Students must become full partners in higher education development to keep it tuned to current and ever more rapidly changing demands, according to the two students who presented their cases at the 14th AAU General Conference in Accra, Ghana, on the 6th of June.
Felix Kwabena Donkor, from Ghana, is the president of the African Chapter of the Erasmus Mundus [alumni] Association (EMA). He studied Environmental Sciences through a Joint European Masters at Aalborg University in Denmark, with study periods in Germany and Portugal. “We have to start seeing ourselves more as stakeholders and partners,” Felix says. “Our voice must be embedded in governance bodies. It is one thing to be present as observers, as is now fairly common in Africa, but what students say must also be reflected in decisions that are made.”
Felix has first-hand experience of situations where student voices carry actual weight in decision-making processes. In Denmark, he saw how education continually evolves under the influence of student input.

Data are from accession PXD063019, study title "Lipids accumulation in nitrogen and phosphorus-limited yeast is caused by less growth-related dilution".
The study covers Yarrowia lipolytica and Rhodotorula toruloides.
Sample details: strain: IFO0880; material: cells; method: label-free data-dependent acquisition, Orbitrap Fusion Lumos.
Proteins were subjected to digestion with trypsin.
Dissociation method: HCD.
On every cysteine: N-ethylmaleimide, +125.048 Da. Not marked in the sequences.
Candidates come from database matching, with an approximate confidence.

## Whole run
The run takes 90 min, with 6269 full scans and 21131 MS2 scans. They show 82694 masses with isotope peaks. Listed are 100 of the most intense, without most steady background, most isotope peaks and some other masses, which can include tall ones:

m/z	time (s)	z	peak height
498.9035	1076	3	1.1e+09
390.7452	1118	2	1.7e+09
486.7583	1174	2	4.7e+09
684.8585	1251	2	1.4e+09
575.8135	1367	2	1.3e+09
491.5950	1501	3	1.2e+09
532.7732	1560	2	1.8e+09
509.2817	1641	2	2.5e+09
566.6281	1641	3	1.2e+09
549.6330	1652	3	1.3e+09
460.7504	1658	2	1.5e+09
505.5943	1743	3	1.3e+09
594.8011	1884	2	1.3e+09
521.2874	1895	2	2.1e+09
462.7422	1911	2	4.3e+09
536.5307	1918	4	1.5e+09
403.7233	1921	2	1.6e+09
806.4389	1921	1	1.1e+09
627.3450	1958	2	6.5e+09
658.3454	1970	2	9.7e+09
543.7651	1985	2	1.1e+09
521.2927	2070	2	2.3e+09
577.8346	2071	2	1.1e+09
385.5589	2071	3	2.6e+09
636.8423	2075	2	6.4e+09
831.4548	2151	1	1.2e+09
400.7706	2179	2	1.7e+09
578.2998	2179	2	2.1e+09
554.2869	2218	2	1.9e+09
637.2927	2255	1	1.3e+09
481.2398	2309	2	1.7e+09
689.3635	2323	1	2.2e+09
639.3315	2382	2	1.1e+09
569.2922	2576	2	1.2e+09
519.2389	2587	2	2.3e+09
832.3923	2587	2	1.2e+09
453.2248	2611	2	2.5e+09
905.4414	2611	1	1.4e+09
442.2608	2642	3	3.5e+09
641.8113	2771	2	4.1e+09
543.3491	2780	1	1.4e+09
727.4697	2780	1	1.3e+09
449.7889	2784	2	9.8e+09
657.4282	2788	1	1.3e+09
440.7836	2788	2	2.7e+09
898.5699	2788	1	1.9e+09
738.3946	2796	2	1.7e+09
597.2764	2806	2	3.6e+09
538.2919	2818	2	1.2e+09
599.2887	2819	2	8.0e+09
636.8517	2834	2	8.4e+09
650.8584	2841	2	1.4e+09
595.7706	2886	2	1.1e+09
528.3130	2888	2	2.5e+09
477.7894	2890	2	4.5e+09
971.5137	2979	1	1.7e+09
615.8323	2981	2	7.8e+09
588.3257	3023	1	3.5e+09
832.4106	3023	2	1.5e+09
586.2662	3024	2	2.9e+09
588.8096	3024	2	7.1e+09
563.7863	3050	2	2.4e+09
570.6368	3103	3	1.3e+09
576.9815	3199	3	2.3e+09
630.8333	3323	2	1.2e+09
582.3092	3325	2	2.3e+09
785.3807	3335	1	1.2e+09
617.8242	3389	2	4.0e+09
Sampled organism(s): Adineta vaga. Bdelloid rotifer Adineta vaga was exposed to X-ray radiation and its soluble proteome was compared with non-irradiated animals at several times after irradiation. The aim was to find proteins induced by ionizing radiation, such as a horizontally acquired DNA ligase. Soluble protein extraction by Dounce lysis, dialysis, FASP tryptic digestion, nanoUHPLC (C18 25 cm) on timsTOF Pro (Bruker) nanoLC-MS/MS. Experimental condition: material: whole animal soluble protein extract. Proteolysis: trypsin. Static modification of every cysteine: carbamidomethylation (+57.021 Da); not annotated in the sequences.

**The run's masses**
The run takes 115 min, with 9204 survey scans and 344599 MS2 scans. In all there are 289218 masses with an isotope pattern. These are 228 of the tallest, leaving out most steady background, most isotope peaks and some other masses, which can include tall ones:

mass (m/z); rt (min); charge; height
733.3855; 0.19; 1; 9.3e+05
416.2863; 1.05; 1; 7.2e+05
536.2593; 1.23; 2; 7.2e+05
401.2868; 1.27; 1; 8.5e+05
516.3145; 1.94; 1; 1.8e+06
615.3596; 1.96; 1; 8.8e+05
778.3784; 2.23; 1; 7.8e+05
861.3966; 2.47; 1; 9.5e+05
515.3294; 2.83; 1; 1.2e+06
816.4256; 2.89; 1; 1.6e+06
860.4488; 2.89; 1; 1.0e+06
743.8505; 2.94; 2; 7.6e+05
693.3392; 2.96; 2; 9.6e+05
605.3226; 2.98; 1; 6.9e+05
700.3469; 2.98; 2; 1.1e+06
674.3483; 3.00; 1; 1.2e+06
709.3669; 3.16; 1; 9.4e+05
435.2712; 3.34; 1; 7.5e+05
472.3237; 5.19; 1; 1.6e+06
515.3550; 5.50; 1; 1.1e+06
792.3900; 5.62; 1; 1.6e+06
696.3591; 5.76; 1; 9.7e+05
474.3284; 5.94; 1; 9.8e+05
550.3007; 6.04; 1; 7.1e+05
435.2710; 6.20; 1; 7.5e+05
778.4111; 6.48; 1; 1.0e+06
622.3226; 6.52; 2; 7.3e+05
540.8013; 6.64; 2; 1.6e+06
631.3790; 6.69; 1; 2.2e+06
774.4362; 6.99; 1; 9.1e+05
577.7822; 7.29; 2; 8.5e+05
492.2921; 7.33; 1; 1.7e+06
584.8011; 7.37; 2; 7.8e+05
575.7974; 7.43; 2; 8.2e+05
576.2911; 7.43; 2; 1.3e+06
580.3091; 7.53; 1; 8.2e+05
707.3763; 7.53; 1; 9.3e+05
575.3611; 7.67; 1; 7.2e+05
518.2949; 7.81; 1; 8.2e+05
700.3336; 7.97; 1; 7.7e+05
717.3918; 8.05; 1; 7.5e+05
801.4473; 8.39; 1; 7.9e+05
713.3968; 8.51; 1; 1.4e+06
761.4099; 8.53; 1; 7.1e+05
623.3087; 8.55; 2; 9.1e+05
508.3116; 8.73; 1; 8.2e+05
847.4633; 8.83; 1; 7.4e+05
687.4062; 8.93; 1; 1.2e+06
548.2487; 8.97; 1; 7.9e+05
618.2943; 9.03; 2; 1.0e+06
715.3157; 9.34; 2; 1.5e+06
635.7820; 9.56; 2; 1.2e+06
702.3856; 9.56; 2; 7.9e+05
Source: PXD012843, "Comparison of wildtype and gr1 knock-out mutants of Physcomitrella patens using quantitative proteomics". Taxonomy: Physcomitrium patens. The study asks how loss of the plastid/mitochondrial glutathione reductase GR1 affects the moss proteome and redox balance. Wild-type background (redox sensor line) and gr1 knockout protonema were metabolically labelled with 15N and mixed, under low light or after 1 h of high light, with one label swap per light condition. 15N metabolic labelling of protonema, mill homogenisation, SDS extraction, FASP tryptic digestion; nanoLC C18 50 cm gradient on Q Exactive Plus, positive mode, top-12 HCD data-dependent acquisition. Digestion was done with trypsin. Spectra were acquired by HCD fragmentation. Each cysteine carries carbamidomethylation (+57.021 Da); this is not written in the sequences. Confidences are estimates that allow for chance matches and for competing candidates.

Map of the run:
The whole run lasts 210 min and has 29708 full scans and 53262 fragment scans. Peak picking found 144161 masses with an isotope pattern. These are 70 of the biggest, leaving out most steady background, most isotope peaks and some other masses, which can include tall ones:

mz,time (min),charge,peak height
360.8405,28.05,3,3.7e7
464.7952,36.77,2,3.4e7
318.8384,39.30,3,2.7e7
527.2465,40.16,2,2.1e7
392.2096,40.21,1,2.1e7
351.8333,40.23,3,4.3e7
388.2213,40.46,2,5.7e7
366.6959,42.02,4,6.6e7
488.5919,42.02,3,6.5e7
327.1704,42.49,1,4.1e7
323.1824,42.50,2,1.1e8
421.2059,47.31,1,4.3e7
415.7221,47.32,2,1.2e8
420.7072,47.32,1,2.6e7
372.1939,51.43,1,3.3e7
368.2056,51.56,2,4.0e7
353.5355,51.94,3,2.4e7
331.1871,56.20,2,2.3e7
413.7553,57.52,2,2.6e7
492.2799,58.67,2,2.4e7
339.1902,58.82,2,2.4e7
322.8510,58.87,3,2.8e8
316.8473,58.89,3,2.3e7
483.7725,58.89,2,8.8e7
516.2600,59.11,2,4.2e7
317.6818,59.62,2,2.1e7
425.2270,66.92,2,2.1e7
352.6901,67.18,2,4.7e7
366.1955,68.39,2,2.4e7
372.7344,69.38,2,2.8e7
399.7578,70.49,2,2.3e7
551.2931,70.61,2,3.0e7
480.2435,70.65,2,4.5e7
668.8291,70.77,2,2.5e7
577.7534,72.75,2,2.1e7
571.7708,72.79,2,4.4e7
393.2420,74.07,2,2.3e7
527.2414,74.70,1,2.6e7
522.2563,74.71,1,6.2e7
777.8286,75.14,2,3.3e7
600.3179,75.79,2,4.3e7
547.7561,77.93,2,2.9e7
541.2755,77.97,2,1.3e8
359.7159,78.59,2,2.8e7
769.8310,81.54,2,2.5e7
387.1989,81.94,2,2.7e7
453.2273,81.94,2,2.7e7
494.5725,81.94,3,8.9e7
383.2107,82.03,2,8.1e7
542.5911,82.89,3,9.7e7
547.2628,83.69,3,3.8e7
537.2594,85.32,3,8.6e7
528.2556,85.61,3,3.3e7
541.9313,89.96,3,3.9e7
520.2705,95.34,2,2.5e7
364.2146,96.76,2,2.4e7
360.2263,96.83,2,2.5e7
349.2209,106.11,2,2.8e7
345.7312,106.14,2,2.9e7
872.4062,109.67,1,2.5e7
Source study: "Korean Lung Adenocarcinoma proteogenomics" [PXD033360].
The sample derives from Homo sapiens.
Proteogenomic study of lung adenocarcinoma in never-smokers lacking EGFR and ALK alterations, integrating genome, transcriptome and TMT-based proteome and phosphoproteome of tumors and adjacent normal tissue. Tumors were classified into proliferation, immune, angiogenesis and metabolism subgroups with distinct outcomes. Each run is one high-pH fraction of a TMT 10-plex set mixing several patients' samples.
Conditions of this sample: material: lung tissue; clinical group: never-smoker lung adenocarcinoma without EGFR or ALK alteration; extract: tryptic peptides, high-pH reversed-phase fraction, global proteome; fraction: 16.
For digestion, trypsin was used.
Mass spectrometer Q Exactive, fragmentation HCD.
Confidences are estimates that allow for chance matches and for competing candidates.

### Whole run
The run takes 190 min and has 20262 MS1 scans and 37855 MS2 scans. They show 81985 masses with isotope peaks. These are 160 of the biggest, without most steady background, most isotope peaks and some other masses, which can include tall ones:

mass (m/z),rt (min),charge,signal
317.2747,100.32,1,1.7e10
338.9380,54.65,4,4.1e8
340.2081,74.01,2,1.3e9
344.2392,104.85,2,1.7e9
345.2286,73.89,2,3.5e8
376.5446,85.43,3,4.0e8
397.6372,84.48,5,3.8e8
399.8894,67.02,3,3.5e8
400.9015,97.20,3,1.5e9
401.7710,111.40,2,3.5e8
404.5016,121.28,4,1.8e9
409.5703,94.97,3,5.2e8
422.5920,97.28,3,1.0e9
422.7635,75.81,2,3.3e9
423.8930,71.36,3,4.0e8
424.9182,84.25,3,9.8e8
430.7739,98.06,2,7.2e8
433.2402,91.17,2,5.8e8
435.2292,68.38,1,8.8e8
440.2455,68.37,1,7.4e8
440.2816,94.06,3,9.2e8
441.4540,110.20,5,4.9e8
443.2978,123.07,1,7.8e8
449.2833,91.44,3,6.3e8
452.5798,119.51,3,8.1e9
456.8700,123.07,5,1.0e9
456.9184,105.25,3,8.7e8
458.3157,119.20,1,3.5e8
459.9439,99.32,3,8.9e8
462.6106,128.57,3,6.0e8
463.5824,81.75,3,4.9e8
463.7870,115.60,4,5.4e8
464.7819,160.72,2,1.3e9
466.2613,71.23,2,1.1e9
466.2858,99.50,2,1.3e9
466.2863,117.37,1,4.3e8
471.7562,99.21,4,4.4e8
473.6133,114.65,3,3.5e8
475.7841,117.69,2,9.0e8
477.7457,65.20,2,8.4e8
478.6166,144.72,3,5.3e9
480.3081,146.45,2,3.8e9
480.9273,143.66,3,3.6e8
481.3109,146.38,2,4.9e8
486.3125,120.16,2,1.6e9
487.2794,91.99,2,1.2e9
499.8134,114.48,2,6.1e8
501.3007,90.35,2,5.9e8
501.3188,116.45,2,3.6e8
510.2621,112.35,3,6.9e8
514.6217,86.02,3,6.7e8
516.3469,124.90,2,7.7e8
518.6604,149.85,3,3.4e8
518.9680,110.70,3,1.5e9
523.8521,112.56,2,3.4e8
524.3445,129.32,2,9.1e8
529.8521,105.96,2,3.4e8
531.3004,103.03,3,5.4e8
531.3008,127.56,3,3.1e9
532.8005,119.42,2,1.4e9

Tuning higher education
Elisabeth Nyarkoa Osei, of Kwame Nkrumah University of Science and Technology in Kumasi, Ghana, is one of the few who has experienced a similar reality on the African continent. She is involved, as a student, in the Tuning Africa project, a joint project of the African Union and the European Union that we have reported on extensively in the past years.
The project redefines higher education teaching, learning and assessment through a broad consultation process that increasingly involves students. “If the heads of institution and academics are able to have a good relationship with students, the student voice would be taken more into account and Africa would be in a much better position to raise a generation of capable graduates who are passionate about leading change processes,” says Elisabeth Osei.